IRS by Nick Youngson is licensed under CC BY-SA 3.0.

The IRS has “a stockpile of oleoresin capsicum, better known as pepper spray,” according to a report published in the professional tax journal, Tax Notes.

The article did not provide the specific size of the “stockpile.” The IRS also told Tax Notes that the agency now owns 4,229 firearms and six million rounds of ammunition — an increase of one million rounds of ammo since public figures were released in 2018.

Republican members of congress have been trying to pry this information out of the IRS, but the IRS stonewalled even though it had the information at hand.

While ignoring members of congress, the IRS had no problem giving the information to reporters at Tax Notes. The information was “promptly” provided to the journalists.

Reporters Jonathan Curry and Doug Sword write:

When asked for an update on IRS weaponry, Criminal Investigation division spokeswoman Carissa Cutrell promptly shared with Tax Notes that the agency has about 4,200 pistols, shotguns, and rifles and 6 million rounds of ammunition for those weapons.

The article notes that the six million figure “represents a 21 percent increase in its stash of ammunition.”

Reporters Curry and Sword write that the gun and ammo data is current as of Nov. 28, specifically: “4,229 firearms — 3,180 pistols, 641 rifles, and 408 shotguns — and roughly 6 million rounds of ammo.”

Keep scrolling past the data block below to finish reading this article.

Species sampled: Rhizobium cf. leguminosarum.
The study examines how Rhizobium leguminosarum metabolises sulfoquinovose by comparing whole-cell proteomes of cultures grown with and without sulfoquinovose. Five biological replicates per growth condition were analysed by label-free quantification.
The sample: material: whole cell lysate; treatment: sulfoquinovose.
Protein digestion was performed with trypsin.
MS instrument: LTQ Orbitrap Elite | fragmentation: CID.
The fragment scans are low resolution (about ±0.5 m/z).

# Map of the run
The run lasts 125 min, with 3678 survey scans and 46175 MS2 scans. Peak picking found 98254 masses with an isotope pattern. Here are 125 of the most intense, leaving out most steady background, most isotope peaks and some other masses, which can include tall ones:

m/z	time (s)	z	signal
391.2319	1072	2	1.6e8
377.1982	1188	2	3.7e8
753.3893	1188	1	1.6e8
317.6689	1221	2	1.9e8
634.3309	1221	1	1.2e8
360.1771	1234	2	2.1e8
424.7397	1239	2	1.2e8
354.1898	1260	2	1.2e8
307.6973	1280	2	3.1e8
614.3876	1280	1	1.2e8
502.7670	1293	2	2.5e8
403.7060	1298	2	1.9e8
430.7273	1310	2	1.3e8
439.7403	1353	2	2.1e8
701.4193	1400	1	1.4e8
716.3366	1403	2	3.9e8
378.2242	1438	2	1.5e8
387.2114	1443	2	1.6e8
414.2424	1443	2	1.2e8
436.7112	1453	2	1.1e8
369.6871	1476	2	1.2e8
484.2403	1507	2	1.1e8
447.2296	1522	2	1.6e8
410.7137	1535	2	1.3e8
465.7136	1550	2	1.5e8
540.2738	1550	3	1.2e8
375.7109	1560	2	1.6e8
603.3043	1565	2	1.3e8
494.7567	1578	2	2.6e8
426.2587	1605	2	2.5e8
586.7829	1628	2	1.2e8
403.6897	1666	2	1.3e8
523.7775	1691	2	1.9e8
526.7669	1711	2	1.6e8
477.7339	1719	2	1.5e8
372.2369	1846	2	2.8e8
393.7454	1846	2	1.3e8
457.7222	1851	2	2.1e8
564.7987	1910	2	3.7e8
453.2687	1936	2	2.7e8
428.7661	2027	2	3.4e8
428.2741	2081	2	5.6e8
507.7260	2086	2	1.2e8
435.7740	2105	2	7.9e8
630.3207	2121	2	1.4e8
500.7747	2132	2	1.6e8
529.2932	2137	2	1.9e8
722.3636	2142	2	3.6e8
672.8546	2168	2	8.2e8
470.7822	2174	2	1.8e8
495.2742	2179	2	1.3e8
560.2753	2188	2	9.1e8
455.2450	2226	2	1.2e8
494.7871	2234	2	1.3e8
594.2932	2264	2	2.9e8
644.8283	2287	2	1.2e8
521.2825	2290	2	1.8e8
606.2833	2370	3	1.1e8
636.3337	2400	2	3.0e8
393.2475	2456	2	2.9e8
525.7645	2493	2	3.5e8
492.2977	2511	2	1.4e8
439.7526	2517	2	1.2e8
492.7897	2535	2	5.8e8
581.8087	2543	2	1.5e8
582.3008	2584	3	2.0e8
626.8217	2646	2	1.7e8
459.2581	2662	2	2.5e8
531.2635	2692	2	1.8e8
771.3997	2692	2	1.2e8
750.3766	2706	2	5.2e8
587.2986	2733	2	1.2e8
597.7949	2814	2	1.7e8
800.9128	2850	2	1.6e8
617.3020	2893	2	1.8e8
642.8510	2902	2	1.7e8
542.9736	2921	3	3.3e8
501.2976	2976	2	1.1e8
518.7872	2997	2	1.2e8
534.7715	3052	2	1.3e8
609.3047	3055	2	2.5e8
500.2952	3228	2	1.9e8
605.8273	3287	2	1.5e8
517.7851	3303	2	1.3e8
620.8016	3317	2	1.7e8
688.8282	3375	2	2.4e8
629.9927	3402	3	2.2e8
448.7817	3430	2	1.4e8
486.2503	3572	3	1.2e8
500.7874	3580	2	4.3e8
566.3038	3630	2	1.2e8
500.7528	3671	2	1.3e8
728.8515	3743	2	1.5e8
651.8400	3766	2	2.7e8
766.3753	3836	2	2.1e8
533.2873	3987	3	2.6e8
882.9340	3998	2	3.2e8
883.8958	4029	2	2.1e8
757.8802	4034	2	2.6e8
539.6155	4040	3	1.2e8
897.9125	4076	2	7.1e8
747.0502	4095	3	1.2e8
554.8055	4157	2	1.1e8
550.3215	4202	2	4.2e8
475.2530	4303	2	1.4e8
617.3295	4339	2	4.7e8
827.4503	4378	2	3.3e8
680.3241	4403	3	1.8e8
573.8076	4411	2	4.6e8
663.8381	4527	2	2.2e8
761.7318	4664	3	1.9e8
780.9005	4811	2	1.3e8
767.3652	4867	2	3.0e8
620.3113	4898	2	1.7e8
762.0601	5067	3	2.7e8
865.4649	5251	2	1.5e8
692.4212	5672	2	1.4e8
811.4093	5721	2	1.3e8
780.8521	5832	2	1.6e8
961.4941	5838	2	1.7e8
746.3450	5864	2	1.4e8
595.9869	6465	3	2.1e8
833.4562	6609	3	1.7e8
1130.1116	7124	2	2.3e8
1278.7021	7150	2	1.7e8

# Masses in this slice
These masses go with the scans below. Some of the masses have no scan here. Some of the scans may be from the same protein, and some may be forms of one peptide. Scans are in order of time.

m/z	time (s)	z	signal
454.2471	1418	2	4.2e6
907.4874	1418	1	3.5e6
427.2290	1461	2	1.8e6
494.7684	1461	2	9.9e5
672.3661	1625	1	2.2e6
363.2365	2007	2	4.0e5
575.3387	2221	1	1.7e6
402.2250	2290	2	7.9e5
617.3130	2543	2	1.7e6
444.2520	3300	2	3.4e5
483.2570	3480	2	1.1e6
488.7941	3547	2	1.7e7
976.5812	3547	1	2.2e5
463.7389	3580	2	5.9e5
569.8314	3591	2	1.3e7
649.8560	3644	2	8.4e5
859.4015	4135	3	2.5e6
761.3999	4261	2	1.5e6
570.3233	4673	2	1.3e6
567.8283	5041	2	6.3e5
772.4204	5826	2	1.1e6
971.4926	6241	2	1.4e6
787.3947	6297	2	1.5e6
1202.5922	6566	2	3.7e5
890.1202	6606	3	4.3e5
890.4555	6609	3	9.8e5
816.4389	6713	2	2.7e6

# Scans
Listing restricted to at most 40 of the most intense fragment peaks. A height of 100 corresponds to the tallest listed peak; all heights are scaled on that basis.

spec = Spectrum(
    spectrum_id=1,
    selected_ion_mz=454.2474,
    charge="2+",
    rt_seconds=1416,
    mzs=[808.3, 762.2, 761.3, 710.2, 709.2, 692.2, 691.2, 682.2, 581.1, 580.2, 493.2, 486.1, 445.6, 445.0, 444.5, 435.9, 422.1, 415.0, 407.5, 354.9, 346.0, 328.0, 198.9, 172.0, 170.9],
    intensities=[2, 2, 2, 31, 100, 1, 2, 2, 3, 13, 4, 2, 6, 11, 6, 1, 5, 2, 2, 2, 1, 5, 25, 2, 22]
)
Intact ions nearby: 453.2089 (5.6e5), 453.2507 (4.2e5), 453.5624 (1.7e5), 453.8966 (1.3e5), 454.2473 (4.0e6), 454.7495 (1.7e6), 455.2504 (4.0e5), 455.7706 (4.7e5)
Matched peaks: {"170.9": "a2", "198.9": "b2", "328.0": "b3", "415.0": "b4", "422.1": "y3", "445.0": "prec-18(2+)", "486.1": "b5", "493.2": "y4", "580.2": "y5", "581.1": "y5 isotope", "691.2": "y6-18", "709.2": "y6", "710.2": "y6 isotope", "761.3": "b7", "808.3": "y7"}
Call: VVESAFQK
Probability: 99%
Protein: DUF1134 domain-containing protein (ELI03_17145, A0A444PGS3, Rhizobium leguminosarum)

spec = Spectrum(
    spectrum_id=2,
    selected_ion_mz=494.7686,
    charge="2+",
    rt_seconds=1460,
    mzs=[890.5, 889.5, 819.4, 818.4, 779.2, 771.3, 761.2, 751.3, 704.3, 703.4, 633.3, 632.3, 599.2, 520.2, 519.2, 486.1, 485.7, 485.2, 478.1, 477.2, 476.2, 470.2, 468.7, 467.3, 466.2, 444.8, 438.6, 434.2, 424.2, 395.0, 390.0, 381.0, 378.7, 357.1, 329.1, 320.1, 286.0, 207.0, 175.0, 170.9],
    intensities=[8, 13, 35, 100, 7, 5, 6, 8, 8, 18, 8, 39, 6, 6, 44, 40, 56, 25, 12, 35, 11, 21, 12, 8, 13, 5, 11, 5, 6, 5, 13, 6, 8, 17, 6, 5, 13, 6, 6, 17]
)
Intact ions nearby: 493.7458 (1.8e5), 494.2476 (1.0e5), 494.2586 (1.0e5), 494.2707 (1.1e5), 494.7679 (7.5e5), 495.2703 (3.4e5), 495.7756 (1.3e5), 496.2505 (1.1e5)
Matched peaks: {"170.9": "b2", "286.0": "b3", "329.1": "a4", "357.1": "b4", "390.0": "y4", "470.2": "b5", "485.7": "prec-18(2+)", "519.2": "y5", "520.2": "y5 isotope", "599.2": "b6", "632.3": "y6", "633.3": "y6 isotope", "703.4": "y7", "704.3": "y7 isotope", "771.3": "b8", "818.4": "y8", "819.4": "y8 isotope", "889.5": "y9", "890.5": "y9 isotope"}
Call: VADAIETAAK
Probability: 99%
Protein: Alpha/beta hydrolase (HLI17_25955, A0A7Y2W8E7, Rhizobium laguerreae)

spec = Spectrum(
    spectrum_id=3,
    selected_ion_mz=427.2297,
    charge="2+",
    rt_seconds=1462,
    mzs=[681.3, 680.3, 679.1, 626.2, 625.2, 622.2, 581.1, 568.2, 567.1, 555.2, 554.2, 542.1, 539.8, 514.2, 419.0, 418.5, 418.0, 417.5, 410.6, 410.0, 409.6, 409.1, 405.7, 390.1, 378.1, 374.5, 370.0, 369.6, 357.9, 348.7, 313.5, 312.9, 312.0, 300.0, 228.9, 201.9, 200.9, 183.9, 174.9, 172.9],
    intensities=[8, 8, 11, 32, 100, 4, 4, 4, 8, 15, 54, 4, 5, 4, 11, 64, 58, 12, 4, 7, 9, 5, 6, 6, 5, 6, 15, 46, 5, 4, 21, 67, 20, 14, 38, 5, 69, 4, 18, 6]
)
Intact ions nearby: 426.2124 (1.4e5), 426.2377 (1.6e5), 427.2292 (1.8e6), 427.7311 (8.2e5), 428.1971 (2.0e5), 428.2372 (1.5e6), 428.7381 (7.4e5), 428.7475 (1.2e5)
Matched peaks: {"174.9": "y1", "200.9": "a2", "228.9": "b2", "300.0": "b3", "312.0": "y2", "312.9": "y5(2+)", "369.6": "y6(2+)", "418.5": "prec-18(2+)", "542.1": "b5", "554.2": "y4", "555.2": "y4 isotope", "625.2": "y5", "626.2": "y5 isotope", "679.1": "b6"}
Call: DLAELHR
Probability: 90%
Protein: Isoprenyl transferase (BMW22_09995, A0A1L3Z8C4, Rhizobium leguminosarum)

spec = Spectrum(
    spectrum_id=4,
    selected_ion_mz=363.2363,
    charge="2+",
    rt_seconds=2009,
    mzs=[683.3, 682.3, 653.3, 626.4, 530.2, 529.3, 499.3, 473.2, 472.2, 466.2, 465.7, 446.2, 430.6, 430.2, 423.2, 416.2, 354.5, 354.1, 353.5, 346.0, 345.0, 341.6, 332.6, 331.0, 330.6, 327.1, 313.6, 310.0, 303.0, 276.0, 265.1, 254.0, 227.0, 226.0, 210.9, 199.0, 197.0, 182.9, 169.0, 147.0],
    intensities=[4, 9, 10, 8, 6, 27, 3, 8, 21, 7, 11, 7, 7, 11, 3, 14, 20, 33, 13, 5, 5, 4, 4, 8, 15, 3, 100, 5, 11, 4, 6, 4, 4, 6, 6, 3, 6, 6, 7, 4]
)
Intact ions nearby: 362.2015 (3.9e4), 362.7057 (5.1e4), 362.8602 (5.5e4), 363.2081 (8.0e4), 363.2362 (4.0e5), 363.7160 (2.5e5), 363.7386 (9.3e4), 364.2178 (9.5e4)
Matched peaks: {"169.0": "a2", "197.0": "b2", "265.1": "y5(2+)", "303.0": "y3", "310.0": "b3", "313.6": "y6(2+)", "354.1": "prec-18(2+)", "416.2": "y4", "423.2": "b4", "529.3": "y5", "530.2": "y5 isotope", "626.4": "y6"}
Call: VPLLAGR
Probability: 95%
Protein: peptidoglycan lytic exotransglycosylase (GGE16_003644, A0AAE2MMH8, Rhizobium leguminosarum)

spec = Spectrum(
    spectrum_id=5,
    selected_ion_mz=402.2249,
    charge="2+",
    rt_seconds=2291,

IRS Commissioner Daniel Werfel — appointed by President Biden — had promised congress that he would be open and transparent, but that promise has not been fulfilled.

Sen. Joni Ernst (R-Iowa) and Rep. Matt Rosendale (R-Mont.) have proposed legislation to move the firearm functions out of the IRS.

The official IRS watchdog — the Treasury Inspector General for Tax Administration (TIGTA) — had previously audited the IRS’s firearms management and found several areas of negligence.

TIGTA said:

“Considering the gravity of carrying and using a firearm, there should be no margin for error in the firearms training and certification program. By not having effective procedures to ensure special agents are qualified to carry and use a firearm when needed, [IRS Criminal Investigation] CI risks endangering other special agents and the public. In addition, the IRS could be held liable for injuries or damage resulting from special agents using a firearm who have not met the required qualifications.”

President Biden and congressional Democrats increased the size and power of the IRS, with no new taxpayer protections.

In April 2023, the IRS was seeking to hire armed agents in all 50 states.

In August, an Arizona-based IRS agent was accidentally shot and killed during a training exercise.